A bit of innocuous "recipient design" seems to be a trend among some restaurants these days—an alteration of menu, message, or service based on the intended customer. It’s a gentle, bright-eyed version of “give the people what they want,” a noncommittal way to cast the widest net possible. But it can also confuse customers. Is the restaurant Chinese or Korean? Cuban or Mexican?
Or, as is the case with : Thai or Italian-American? If I ever feel like some Fettuccine Alfredo or corned beef hash alongside my steaming bowl of Tom Kha Gai, I guess I now know where to go.
MJ Ready is a self-professed “International Bistro,” a tiny restaurant sandwiched between a watch repair shop and a threading salon inside the Brookline Arcade. The menu’s propensities lean profoundly towards Thai food, and tantalizing Thai food at that, but with a few oddities like Italian-style pasta and café sandwiches thrown into the mix.
With Chef Mayuree Brown (the “M” in the restaurant’s name) using such a deft, balanced hand with her native Thai specialties, why anyone would order a tuna melt here is beyond me. Brown expertly pays homage to her native country, with darlings like Pad Thai, Drunken Noodles, and curries, as well as less familiar dishes like Lap, a roasted rice dish common in northeast Thailand. Her husband, Jim Brown, operates the front-of-house, making it a real mae and bida—that’s mom and pop, in Thai—restaurant.
I loved a playful bowl of Tom Yum soup with shrimp ($4.75), delicately balancing flavors of lemongrass, lime, and chili oil. A dish of Pad Thai ($7.95 for small) comes as a tangle of chewy rice noodles and not-too-sweet sauce, sprinkled with ground peanuts and adorned with two raggedy-looking but fine shrimp. A slash of orange decorates the plate next to the noodles; it’s mango, sweet and buttery.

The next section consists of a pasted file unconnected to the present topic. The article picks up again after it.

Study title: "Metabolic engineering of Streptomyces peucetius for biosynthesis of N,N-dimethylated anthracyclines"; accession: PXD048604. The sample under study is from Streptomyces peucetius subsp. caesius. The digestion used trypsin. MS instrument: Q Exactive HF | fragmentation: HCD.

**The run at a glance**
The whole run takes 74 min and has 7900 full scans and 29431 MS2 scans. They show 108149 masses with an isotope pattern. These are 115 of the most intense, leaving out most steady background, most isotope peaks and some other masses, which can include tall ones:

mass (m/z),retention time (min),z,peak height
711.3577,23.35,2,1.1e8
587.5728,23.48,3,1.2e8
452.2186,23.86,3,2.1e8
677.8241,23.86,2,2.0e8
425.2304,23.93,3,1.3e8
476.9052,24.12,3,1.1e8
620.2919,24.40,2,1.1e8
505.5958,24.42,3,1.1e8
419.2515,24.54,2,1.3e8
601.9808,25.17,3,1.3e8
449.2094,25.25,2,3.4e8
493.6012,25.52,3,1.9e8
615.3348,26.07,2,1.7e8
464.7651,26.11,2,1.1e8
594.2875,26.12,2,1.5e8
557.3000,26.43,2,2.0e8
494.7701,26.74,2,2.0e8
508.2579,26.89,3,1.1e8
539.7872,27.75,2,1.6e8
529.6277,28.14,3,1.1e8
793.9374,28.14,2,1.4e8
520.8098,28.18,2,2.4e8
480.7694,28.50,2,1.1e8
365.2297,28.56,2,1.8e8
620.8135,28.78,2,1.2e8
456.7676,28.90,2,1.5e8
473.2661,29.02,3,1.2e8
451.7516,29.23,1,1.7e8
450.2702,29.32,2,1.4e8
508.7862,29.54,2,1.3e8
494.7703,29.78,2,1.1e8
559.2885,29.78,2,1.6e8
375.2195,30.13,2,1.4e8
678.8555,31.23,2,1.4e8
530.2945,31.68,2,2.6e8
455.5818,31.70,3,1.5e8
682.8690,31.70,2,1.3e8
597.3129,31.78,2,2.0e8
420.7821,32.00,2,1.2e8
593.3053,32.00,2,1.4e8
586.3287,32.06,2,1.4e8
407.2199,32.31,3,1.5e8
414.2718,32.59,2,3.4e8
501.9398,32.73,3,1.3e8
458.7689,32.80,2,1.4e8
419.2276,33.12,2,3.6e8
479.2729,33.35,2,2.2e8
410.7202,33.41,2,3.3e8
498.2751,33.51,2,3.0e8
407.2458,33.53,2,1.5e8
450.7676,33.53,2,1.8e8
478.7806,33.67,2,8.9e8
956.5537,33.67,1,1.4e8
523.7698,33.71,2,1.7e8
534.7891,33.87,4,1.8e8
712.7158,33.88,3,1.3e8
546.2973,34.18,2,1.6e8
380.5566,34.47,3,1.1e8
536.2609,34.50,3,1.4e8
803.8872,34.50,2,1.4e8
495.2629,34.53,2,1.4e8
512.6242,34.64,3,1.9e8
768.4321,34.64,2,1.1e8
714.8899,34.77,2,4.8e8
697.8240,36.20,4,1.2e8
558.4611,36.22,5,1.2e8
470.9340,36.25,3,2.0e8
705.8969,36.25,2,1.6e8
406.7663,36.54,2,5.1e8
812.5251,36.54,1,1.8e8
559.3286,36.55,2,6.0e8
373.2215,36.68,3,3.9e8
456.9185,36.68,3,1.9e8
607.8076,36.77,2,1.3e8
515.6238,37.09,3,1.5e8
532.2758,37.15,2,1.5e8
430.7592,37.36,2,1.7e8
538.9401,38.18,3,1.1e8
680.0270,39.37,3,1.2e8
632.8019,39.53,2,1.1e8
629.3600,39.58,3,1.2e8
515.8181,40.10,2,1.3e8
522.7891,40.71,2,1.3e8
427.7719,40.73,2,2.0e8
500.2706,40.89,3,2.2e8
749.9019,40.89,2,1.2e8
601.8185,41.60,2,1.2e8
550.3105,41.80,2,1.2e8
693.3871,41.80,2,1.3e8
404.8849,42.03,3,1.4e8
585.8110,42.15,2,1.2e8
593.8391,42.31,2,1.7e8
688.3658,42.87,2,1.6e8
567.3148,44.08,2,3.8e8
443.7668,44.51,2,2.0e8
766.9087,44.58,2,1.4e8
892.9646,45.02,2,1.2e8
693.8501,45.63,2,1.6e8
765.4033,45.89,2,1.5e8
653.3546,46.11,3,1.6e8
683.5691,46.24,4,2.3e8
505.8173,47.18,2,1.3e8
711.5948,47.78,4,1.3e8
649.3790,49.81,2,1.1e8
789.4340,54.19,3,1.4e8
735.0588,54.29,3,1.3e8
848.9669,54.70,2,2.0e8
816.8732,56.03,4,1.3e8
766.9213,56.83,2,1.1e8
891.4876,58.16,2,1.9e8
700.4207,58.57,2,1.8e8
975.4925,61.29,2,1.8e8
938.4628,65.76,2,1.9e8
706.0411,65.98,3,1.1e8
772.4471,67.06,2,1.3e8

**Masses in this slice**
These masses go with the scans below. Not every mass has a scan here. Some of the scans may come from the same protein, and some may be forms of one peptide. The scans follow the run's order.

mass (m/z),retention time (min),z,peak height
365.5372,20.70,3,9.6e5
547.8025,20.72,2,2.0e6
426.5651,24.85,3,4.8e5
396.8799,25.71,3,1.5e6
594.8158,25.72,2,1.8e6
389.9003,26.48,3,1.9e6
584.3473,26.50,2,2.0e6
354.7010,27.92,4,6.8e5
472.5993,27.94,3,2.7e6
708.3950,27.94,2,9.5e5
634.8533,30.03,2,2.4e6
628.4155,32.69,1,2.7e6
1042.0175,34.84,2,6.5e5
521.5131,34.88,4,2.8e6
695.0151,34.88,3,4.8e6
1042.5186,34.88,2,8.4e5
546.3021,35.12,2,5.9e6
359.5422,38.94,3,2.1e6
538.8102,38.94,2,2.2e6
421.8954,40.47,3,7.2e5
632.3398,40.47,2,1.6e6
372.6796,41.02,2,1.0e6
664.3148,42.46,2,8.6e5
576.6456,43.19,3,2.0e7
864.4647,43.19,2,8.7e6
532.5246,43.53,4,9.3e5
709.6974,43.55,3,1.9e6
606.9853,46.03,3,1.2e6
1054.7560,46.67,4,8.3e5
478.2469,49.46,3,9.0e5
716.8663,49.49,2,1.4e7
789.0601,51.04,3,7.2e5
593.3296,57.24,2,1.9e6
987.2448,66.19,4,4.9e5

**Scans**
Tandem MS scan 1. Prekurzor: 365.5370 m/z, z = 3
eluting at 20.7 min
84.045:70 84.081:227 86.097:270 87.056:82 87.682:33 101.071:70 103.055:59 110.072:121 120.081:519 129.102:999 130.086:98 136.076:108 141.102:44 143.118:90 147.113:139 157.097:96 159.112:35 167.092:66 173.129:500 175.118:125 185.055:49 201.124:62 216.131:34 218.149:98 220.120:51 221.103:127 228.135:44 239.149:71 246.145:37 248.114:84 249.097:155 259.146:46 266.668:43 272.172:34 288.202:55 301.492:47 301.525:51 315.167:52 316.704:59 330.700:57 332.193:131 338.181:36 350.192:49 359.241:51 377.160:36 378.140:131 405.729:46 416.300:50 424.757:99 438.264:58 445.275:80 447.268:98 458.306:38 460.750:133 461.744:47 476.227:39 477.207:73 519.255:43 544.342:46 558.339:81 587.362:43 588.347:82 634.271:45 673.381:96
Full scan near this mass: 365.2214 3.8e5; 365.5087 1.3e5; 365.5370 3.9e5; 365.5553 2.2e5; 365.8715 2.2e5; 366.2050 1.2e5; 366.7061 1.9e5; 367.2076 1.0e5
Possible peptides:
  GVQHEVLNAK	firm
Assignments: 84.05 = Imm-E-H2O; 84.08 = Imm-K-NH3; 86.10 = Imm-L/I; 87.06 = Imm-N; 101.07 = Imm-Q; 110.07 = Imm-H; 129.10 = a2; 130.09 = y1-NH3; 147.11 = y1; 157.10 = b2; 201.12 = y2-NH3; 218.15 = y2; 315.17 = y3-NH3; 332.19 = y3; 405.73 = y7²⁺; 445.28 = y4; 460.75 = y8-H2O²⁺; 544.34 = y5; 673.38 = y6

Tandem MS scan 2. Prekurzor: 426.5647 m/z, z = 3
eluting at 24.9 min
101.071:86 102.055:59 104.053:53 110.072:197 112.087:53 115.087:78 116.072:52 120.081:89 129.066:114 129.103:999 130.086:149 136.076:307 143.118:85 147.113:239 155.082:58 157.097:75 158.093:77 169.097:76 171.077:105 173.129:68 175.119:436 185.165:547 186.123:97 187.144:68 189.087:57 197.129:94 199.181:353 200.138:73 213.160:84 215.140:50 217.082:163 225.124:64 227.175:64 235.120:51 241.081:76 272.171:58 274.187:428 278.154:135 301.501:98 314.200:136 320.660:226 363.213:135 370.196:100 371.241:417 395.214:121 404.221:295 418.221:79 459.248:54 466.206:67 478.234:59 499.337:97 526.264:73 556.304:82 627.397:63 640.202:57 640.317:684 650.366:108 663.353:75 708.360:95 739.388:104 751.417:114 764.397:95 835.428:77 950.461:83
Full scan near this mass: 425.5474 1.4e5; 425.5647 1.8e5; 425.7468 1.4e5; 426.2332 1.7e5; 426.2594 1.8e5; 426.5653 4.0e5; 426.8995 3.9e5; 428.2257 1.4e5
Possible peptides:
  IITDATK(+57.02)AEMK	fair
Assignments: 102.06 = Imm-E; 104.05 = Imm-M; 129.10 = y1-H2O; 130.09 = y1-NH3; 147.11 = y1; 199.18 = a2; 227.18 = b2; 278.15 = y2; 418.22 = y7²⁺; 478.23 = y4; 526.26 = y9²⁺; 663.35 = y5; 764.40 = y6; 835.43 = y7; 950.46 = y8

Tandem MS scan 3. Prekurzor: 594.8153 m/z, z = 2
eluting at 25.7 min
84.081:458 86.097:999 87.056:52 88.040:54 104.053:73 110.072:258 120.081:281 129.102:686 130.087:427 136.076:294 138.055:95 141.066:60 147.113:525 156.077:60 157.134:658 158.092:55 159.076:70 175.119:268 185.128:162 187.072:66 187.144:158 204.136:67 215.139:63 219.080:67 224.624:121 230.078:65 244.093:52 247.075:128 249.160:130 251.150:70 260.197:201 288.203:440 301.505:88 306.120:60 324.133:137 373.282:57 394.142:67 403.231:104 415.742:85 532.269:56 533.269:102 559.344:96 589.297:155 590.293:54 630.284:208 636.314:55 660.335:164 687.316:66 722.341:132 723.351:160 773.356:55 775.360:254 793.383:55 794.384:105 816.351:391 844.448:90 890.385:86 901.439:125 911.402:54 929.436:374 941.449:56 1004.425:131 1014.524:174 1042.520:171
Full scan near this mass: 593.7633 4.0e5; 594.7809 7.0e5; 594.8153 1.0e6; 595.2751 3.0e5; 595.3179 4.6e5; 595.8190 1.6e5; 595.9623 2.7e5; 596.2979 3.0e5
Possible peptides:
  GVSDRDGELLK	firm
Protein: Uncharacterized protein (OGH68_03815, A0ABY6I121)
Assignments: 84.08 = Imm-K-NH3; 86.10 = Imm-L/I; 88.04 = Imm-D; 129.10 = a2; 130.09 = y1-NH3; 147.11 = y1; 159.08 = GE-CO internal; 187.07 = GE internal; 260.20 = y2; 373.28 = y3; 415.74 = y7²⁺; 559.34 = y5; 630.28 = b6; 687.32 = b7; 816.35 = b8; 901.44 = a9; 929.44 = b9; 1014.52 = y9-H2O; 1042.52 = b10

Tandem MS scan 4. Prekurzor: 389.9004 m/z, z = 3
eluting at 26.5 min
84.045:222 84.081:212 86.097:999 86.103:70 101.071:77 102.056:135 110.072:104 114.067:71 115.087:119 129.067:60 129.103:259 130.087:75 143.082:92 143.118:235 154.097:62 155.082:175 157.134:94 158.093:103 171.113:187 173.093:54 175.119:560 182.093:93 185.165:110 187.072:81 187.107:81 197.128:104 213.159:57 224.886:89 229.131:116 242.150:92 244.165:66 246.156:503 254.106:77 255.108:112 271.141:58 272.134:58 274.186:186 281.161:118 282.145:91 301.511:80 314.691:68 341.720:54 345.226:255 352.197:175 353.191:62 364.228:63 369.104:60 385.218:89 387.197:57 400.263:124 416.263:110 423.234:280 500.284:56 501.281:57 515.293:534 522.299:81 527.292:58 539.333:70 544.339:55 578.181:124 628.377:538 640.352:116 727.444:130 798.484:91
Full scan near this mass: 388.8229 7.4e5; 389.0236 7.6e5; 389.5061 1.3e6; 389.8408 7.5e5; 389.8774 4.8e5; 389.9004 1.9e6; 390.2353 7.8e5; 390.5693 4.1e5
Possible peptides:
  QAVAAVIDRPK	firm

A bowl of Massaman Curry with tofu ($6.95 for small) hums with flavor, its creamy, coral-colored sauce studded with the red and green of bell peppers and tomatoes. The silky tofu is a pleasure to eat, the texture almost custard-like, and I found myself searching out all the pieces of tofu first, like a kid sifting through all the cereal to find the marshmallow bits.
Those entrees made up for the rather underwhelming appetizers. Thai Rolls ($4.95), petite, crispy logs filled mostly with chicken, celery, and cabbage, lacked interesting flavor even when dipped in their clear, sweet sauce. Skewered chicken Satay strips ($6.95) were too salty to my taste, the meat slathered inelegantly with sauce instead of infused with marinade, making the accompanying peanut and cucumber sauces entirely redundant.
Service was surprisingly slow, considering we were the only dine-in customers. As I jealously eyed the bags of the steady stream of take-out customers, my dining companion left to put more quarters in the parking meter. A handwritten sign on colored paper requests that we not bus our own tables, which means that during busy times, dirty dishes sit unattended for long stretches.
Our meal ended with cookies—chocolate chip, and shortbread in the shape of a daisy—that Jim bakes in-house. No matter what the cuisine, everybody loves a good cookie.
MJ Ready International Bistro is open Tuesday through Sunday, 10am to 9pm. Dine-in, carry-out, and delivery. 318 Harvard Street, inside the Brookline Arcade building at Coolidge Corner. All major credit cards accepted. MBTA: Green line (C) to Coolidge Corner.